Reviewed by Patricia Simms-Reeve
Towards the end of this book, rather symbolically, a fragile and joyous hope emerges. This takes the form of two of the characters drinking the sap of the birch tree. The first people of the U.S. believed that, in Spring, the rising sap from these trees in the woods, gave them renewed zest and energy to face the life that lay ahead. This powerful image underlines the need for the people in the nightwatchman’s world to cling to their old ways while forging a pathway in the America of today.
The scope of The Nightwatchman is as wide as the many fine aspects of the novel. Thomas, the nightwatchman, works in the first factory the Indian community established in the Turtle Mountain area of North Dakota.
His story is a tribute to Louise Erdrich’s grandfather. He, like Thomas, was the leader of the group which presented its petition and response to the Government in Washington in 1953/4. Their farmlands were under threat, and their rights eroded, their very way of life under threat. Although Native Americans were given the vote in 1924, this was indeed a farce as those living in Reservations with no street address were unable to exercise their right!
The pilgrimage to the Capital is the dominant theme of the novel, but it is far richer than that. There are characters who come alive under the beautifully observed descriptions of their lives in the close-knit community.
Pixie, wanting to be called Patrice, is a lively, strong willed and courageous girl who has bewitched both Barnes, a teacher, and Wood Mountain, a big- hearted gentle man. She sets out to find her only sister, Vera, who has disappeared in the city, Minneapolis.
Both the seasons and their lives are hard. Winter temperatures drop to minus 40degs. The community is desperately poor but works hard. To make life bearable, they organise events to raise spirits. There are boxing matches and the Homecoming Parade.
They are kind, generous and devoted to family. Eking out their existence by growing their food, the women cook and convert humble ingredients which are relished with such gusto that it might have been haute cuisine. At times, the reader can have hunger pains, after descriptions of simple but, it seems, delicious food!
Patrice’s venturing into the City by train is tense. The sordid underbelly of society there combined with her naivety increases the suspense even further.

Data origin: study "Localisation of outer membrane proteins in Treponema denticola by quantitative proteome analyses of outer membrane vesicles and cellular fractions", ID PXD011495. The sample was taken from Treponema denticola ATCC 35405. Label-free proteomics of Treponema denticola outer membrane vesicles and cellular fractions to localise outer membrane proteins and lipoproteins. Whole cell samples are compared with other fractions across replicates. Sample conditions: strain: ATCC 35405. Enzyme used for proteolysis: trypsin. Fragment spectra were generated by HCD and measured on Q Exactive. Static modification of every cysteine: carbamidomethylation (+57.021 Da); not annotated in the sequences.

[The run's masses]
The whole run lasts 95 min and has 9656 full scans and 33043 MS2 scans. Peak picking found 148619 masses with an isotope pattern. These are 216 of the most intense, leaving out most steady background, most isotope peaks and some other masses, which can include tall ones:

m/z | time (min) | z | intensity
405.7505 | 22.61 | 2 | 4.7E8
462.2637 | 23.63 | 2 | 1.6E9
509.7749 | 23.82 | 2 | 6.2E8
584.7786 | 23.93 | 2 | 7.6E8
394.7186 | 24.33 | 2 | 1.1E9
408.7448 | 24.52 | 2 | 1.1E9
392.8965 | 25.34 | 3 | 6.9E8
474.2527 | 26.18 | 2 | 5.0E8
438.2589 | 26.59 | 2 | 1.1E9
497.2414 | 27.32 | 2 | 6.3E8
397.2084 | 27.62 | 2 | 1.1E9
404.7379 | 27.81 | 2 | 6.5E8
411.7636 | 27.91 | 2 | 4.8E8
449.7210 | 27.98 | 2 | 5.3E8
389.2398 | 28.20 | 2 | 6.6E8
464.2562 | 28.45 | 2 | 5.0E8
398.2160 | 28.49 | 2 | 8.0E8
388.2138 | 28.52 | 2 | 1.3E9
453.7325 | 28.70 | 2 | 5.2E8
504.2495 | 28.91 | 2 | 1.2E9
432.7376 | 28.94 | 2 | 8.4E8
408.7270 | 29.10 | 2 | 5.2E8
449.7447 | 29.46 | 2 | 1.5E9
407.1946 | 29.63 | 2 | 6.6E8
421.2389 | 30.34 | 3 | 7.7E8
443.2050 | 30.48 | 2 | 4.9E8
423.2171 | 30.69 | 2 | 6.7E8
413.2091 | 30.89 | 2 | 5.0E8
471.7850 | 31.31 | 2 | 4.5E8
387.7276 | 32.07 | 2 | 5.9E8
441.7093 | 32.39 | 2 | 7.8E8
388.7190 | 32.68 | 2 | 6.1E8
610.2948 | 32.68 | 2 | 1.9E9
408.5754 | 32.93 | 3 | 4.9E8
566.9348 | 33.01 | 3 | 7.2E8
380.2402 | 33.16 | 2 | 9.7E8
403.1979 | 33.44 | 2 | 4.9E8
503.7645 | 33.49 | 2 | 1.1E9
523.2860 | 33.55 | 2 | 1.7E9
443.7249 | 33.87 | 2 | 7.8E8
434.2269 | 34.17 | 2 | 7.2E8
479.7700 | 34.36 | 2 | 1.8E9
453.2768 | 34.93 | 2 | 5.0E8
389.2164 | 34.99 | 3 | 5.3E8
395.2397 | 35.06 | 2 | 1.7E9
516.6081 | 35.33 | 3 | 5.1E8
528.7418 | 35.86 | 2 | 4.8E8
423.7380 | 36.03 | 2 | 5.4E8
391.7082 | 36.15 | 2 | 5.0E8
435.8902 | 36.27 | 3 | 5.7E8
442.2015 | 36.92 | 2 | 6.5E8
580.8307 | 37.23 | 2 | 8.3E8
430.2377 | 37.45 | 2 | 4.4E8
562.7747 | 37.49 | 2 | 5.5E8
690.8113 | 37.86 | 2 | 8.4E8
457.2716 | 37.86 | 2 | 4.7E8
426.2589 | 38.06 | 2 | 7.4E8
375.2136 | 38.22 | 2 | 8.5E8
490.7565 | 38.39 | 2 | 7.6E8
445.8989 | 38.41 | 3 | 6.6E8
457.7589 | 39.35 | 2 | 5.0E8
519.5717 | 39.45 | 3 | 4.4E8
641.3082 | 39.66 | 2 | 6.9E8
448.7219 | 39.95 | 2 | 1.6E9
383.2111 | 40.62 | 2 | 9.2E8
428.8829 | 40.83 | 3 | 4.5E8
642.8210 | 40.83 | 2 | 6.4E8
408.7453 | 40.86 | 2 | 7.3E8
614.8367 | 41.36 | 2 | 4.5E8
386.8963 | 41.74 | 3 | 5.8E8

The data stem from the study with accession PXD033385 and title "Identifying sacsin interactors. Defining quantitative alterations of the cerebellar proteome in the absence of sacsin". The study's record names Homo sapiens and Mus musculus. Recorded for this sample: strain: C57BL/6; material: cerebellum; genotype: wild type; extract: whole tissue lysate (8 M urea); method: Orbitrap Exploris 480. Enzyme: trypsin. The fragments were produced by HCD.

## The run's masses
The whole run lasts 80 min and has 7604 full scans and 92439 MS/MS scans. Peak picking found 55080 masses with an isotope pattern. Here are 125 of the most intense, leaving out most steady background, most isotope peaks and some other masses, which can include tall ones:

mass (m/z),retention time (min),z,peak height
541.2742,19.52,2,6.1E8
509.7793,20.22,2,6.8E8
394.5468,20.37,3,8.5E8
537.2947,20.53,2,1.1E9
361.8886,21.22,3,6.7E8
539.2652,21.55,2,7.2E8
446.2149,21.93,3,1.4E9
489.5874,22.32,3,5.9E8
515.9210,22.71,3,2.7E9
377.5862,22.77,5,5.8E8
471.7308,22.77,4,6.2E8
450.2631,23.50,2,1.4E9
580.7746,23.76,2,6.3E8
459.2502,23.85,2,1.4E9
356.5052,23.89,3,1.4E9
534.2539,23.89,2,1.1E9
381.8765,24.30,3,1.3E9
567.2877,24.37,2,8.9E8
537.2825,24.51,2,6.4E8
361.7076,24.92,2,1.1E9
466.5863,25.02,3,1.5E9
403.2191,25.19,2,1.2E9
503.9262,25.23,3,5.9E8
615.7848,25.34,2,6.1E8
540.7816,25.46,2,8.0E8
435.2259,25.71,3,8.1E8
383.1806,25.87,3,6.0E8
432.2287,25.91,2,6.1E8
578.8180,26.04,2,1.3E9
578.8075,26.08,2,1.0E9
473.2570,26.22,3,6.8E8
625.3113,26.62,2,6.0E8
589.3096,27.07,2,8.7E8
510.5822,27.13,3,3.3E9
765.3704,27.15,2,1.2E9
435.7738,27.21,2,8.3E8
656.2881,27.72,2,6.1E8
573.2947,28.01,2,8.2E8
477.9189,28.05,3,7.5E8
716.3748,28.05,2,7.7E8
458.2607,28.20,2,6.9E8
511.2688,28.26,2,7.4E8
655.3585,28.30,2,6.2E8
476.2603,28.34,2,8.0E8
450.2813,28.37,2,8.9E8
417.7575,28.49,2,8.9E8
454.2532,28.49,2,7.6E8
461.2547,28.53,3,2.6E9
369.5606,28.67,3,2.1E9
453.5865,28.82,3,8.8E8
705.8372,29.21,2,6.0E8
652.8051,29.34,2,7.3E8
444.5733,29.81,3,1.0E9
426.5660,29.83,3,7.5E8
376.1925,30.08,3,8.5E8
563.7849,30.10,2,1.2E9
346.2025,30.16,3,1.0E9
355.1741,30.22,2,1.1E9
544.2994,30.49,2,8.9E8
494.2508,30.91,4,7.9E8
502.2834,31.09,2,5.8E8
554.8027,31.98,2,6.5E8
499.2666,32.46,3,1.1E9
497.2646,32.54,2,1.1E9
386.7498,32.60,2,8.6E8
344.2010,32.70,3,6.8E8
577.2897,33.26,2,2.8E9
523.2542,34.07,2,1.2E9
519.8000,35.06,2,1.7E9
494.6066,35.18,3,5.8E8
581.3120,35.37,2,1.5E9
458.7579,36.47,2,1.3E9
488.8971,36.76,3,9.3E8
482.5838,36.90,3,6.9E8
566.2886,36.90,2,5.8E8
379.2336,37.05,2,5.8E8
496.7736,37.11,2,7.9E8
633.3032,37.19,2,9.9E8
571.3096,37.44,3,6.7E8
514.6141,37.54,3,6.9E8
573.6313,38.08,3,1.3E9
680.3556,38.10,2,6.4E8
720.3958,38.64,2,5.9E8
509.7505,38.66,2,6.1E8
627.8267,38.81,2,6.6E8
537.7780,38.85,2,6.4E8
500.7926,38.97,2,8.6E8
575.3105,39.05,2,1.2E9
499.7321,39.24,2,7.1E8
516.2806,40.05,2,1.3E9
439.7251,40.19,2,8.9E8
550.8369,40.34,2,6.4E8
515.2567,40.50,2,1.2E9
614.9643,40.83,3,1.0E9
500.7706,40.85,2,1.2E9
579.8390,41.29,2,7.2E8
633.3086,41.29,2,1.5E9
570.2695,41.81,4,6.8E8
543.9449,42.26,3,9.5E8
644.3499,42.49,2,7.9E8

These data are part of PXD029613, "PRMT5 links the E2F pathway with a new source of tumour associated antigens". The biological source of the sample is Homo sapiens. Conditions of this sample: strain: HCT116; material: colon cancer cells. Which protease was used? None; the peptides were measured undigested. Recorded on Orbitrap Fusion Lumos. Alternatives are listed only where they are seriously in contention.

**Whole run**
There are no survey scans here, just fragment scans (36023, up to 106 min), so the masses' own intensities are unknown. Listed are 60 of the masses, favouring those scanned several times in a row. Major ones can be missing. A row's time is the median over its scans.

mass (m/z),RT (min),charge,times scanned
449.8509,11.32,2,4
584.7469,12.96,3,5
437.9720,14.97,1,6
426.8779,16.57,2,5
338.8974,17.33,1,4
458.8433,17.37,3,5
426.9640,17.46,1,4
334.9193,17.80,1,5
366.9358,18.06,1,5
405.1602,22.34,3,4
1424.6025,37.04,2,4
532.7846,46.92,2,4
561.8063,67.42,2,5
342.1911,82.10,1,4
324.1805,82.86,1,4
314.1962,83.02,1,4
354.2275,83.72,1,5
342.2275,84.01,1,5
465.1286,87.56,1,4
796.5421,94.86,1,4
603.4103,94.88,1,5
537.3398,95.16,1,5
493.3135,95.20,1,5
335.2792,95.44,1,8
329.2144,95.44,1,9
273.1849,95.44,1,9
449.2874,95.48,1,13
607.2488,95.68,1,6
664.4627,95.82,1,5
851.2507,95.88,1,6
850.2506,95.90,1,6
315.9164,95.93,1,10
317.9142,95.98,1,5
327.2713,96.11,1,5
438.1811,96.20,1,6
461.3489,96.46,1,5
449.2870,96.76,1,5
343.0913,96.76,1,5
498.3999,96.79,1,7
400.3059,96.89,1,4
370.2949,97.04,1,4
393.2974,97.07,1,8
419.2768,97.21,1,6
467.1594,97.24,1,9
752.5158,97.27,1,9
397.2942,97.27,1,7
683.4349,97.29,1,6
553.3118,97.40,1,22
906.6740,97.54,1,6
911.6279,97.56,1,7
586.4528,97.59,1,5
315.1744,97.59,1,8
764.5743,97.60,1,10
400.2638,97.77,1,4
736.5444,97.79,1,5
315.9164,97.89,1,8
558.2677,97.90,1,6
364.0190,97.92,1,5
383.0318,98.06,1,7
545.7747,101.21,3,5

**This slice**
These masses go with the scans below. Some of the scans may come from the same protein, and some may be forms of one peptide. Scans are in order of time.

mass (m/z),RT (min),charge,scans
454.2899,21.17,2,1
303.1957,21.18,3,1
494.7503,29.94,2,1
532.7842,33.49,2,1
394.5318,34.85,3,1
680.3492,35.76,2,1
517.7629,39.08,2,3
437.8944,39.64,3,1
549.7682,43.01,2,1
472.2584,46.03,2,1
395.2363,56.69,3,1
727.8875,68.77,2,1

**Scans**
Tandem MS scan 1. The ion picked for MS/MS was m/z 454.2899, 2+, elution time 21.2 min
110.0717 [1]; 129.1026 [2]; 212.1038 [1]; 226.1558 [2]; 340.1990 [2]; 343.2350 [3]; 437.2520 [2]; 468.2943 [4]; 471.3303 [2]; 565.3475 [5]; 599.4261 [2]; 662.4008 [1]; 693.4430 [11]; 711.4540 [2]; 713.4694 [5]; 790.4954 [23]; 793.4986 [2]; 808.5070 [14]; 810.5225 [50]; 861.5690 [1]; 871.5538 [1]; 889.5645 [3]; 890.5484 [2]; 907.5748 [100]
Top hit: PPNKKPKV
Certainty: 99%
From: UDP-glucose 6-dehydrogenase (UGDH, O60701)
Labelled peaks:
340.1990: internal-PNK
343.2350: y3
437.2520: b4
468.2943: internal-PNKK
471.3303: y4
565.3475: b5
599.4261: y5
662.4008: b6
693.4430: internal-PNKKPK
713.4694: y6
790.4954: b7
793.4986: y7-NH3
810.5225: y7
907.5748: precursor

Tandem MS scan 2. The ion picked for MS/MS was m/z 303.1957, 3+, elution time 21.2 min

Her sister, Vera’s, baby is rescued from this scene. It is the heart-warming devotion of Wood Mountain who helps her make the journey back home, to the little baby that wins Patrice’s affection. Until this, she regarded the obvious attraction of both him and Barnes as a nuisance and was irritated by their attention.
Living as they do, in fragile housing with tar roofs, the seasons are ever present. The snow in Winter, Summer’s searing heat and winds tearing through their houses intrude on their comfort, unlike city dwellers.
Always the saga of their mid-western lives is brightened by their honesty, good humour and links that bind their community. There is cheerful resentment to Washington and its arbitrary ways. At one stage, Thomas says, “what they (meaning the White Washington lawmakers) give us is rent – for the land they took in 1492.”
Life in Turtle Mountain is lovingly told in lively detail. Louise Erdrich’s connection to her roots is obvious. She is a proud member of the Chippewa tribe and her knowledge appears in many ways. We learn how to successfully set rabbit traps in the snow. However, a favourite episode is when Patrice falls down a deep ditch in the snow. She is near a cave and her keen sense of smell tells her a bear is hibernating there.
Her family learns of the bear, and to her distress, it becomes a victim of the need to have fresh meat in the long cold winter.
The world of this small Indian community is so finely drawn, that a reader becomes part of it. The detail in her fine and often beautiful descriptions of Patrice’s search for Vera in the dangerous backstreets of Minneapolis, the boxing matches as well as the Homecoming parade and the daily lives of the key characters make the reading of this book totally absorbing.
Louise Erdrich has won many accolades for her writing. She is regarded universally as one of America’s finest authors. She is a voice for the first Americans; and its tone is admiring, loving and laced with a gentle humour.
Her books demand slow and careful reading, to savour the beauty of her writing and appreciate her marvellous story- telling.
by Louise Erdrich
ISBN 978 1 4721 5535 1.
443 pages; $32.99; eBook: $14.99